Maternal stress during pregnancy affects activity, exploration and potential dispersal of daughters in an invasive fish.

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From: Animal Behaviour(Vol. 171)
Publisher: Elsevier B.V.
Document Type: Report; Brief article
Length: 342 words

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Abstract :

Keywords dispersal; Gambusia; invasion; maternal effect; maternal stress; offspring behaviour; predation risk; sex difference; transgenerational effect Highlights * Maternal stress during pregnancy can affect offspring development. * We manipulated exposure of pregnant mosquitofish to a predatory bass model. * Maternal stress increased activity of daughters, not sons, in response to risk cues. * Maternal stress increased movement of small daughters through an artificial stream. * Transgenerational effects might shape dispersal patterns in other invasive species. Stress experienced by mothers can affect offspring phenotype, with some of these modifications potentially preparing offspring for the environment they will likely encounter. Many maternal stressors, including encounters with predators, can influence how offspring respond to risk and cues of danger later on. Using the live-bearing, highly invasive western mosquitofish, Gambusia affinis, we examined how repeated brief ( Author Affiliation: Department of Biology, The University of the South, Sewanee, TN, U.S.A. * Correspondence: K. E. McGhee, Department of Biology, The University of the South, 159 Spencer Hall, Sewanee, TN, 37383, U.S.A. Article History: Received 6 April 2020; Revised 29 May 2020; Accepted 24 September 2020 (miscellaneous) MS. number: A20-00231R (footnote)1 Contributed equally and are ordered alphabetically. Byline: Katie E. McGhee [kemcghee@sewanee.edu] (*), Angela J. Barbosa (1), Kailey Bissell (1), Niko A. Darby (1), Savannah Foshee (1)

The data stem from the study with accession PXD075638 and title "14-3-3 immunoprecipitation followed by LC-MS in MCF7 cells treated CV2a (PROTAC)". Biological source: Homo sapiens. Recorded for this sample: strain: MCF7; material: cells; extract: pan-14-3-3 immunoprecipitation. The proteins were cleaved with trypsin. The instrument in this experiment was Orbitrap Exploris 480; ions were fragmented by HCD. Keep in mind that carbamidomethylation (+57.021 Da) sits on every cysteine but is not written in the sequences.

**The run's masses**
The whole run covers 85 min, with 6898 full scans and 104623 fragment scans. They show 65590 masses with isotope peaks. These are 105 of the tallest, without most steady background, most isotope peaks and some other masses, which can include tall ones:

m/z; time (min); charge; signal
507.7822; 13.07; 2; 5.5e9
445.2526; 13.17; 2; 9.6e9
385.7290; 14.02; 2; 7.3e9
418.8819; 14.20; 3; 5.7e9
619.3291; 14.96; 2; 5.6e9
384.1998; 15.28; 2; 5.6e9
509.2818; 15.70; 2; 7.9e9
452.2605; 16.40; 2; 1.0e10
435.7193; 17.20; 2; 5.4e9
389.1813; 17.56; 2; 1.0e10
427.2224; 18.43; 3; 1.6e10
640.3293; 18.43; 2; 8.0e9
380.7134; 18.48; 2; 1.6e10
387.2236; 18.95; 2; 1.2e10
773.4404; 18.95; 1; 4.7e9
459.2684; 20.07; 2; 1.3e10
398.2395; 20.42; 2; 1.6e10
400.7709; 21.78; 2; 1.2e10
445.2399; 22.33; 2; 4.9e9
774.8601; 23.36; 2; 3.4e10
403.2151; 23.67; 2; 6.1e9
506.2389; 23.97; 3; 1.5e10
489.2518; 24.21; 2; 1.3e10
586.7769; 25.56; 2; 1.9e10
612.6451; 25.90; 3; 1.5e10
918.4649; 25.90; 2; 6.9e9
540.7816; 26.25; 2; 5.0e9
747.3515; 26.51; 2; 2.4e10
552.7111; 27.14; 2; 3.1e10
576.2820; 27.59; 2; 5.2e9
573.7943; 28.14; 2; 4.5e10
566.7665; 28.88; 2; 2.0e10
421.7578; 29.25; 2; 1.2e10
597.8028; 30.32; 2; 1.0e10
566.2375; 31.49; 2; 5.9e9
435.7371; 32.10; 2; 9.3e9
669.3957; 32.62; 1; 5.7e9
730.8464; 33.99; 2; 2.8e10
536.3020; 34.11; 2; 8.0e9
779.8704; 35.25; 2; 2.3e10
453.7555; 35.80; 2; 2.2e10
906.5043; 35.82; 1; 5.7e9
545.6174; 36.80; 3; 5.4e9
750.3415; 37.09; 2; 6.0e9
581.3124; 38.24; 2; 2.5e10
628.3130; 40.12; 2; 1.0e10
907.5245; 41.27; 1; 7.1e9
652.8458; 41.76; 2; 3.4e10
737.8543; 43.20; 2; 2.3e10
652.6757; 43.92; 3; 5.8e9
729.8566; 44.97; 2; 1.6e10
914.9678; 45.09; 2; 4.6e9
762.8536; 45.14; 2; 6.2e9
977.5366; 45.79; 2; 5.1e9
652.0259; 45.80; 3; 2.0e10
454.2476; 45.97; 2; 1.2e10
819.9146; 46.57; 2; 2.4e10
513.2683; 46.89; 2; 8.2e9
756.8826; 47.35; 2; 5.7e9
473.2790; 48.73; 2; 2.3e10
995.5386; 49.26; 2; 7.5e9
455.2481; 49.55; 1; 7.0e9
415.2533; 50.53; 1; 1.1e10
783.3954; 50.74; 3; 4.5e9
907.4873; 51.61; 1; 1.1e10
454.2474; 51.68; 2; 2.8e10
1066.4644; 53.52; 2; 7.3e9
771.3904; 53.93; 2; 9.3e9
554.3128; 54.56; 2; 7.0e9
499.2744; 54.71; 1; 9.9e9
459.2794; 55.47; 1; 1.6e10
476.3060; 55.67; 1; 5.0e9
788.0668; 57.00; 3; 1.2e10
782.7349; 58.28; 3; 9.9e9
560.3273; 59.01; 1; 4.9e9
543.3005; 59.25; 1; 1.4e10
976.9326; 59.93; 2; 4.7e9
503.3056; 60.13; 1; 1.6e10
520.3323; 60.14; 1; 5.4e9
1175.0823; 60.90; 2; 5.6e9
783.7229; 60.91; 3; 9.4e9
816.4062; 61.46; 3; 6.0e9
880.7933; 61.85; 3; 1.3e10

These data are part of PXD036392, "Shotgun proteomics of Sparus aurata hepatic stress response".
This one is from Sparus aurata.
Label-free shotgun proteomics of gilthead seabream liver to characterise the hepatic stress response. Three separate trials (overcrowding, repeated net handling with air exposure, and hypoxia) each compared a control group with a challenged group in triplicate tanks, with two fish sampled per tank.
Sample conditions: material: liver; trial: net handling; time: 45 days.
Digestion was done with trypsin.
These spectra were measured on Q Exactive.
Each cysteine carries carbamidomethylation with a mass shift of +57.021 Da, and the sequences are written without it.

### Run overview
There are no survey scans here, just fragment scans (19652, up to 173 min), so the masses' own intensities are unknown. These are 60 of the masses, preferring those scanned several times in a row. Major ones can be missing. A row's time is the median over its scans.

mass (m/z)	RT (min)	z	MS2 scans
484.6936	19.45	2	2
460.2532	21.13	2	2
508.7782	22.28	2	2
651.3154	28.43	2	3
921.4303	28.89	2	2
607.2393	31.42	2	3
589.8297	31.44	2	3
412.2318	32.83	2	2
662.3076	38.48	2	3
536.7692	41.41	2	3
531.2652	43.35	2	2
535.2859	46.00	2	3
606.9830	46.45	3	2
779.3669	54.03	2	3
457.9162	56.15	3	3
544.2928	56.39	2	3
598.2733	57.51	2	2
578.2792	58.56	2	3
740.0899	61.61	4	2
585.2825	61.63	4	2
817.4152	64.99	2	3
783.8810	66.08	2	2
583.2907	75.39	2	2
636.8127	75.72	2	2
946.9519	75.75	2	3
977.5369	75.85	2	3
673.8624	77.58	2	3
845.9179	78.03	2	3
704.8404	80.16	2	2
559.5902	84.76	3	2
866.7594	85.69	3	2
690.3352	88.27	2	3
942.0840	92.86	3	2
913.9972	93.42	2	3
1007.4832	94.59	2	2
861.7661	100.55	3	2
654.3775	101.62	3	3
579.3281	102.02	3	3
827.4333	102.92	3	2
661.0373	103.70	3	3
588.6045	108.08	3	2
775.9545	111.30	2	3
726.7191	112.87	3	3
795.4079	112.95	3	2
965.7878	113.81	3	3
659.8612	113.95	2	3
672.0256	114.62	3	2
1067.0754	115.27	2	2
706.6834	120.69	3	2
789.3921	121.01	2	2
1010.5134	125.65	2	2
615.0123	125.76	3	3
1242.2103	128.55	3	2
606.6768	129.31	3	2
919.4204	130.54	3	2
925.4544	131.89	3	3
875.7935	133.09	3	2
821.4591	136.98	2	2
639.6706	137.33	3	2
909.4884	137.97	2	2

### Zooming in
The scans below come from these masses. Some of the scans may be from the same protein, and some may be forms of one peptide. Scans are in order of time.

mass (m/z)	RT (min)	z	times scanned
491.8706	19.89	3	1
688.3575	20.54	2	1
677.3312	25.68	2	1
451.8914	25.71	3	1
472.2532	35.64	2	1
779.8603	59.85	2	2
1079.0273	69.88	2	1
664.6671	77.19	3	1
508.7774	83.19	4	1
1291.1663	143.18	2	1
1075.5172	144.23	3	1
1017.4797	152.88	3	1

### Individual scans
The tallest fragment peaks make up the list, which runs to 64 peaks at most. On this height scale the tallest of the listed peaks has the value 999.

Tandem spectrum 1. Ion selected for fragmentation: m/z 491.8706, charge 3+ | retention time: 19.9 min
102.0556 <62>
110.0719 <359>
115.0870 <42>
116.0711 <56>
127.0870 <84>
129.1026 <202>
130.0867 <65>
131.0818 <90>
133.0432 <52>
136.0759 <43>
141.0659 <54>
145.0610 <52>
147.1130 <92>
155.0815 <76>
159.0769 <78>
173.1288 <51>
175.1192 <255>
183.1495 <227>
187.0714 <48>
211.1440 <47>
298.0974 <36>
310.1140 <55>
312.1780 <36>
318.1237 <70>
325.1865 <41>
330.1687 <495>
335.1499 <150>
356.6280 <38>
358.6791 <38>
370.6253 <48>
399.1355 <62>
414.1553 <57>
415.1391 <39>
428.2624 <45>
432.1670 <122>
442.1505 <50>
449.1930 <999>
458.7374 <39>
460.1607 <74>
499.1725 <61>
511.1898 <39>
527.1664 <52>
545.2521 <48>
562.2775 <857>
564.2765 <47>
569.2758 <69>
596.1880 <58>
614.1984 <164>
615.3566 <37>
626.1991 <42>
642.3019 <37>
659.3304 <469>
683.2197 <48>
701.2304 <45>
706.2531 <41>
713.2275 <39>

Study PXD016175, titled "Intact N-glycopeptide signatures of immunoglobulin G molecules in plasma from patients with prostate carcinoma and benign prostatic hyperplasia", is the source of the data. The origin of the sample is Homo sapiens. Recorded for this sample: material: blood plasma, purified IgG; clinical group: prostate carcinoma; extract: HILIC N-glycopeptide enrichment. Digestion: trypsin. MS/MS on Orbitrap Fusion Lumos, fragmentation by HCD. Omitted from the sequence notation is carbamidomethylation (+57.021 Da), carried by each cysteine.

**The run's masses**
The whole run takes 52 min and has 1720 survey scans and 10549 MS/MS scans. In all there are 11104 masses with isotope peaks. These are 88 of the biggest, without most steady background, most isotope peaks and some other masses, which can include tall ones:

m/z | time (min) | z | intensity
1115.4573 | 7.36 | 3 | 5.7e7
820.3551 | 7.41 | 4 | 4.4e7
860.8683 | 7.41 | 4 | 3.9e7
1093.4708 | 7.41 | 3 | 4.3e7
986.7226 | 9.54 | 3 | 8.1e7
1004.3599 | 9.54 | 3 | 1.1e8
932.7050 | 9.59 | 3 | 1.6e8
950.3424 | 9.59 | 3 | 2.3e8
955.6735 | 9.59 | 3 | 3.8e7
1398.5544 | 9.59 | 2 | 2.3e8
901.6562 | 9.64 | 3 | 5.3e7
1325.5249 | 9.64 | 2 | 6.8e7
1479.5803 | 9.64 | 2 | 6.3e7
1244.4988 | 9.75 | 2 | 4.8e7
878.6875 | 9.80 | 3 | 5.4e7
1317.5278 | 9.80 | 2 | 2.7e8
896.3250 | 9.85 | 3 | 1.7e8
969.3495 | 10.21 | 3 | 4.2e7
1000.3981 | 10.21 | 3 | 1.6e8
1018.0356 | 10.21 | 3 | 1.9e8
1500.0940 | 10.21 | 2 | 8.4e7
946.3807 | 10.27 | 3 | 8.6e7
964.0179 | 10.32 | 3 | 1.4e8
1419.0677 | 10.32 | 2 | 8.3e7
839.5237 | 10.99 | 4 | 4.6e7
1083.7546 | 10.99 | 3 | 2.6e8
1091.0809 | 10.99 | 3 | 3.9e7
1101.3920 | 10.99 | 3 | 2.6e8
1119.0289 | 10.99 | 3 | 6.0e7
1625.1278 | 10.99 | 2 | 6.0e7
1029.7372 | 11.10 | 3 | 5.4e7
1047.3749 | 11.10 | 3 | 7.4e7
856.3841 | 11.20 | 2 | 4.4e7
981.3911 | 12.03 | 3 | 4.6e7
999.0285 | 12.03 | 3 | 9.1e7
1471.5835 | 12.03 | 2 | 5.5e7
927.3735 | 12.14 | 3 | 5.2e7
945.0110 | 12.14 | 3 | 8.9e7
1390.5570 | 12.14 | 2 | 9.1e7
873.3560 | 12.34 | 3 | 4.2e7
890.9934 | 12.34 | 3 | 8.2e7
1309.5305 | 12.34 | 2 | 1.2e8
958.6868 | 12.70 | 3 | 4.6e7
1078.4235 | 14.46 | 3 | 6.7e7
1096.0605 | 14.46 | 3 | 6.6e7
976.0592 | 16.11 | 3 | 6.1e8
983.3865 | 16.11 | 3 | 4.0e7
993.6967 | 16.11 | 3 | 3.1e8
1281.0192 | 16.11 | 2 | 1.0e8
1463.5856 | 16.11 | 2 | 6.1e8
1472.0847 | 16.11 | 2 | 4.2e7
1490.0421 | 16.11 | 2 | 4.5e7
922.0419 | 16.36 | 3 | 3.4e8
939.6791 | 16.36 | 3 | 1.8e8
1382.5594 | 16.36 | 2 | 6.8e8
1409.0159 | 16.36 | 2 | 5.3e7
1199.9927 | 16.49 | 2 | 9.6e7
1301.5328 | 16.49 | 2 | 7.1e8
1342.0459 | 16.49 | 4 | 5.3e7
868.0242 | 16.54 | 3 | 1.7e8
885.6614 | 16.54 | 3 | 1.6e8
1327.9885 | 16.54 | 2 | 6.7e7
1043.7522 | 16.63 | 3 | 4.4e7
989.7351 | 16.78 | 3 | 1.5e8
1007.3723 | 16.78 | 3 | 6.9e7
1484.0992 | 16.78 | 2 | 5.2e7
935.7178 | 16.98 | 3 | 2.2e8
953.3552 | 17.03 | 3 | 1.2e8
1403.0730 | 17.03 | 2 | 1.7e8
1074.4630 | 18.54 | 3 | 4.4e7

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Gale Document Number: GALE|A648929882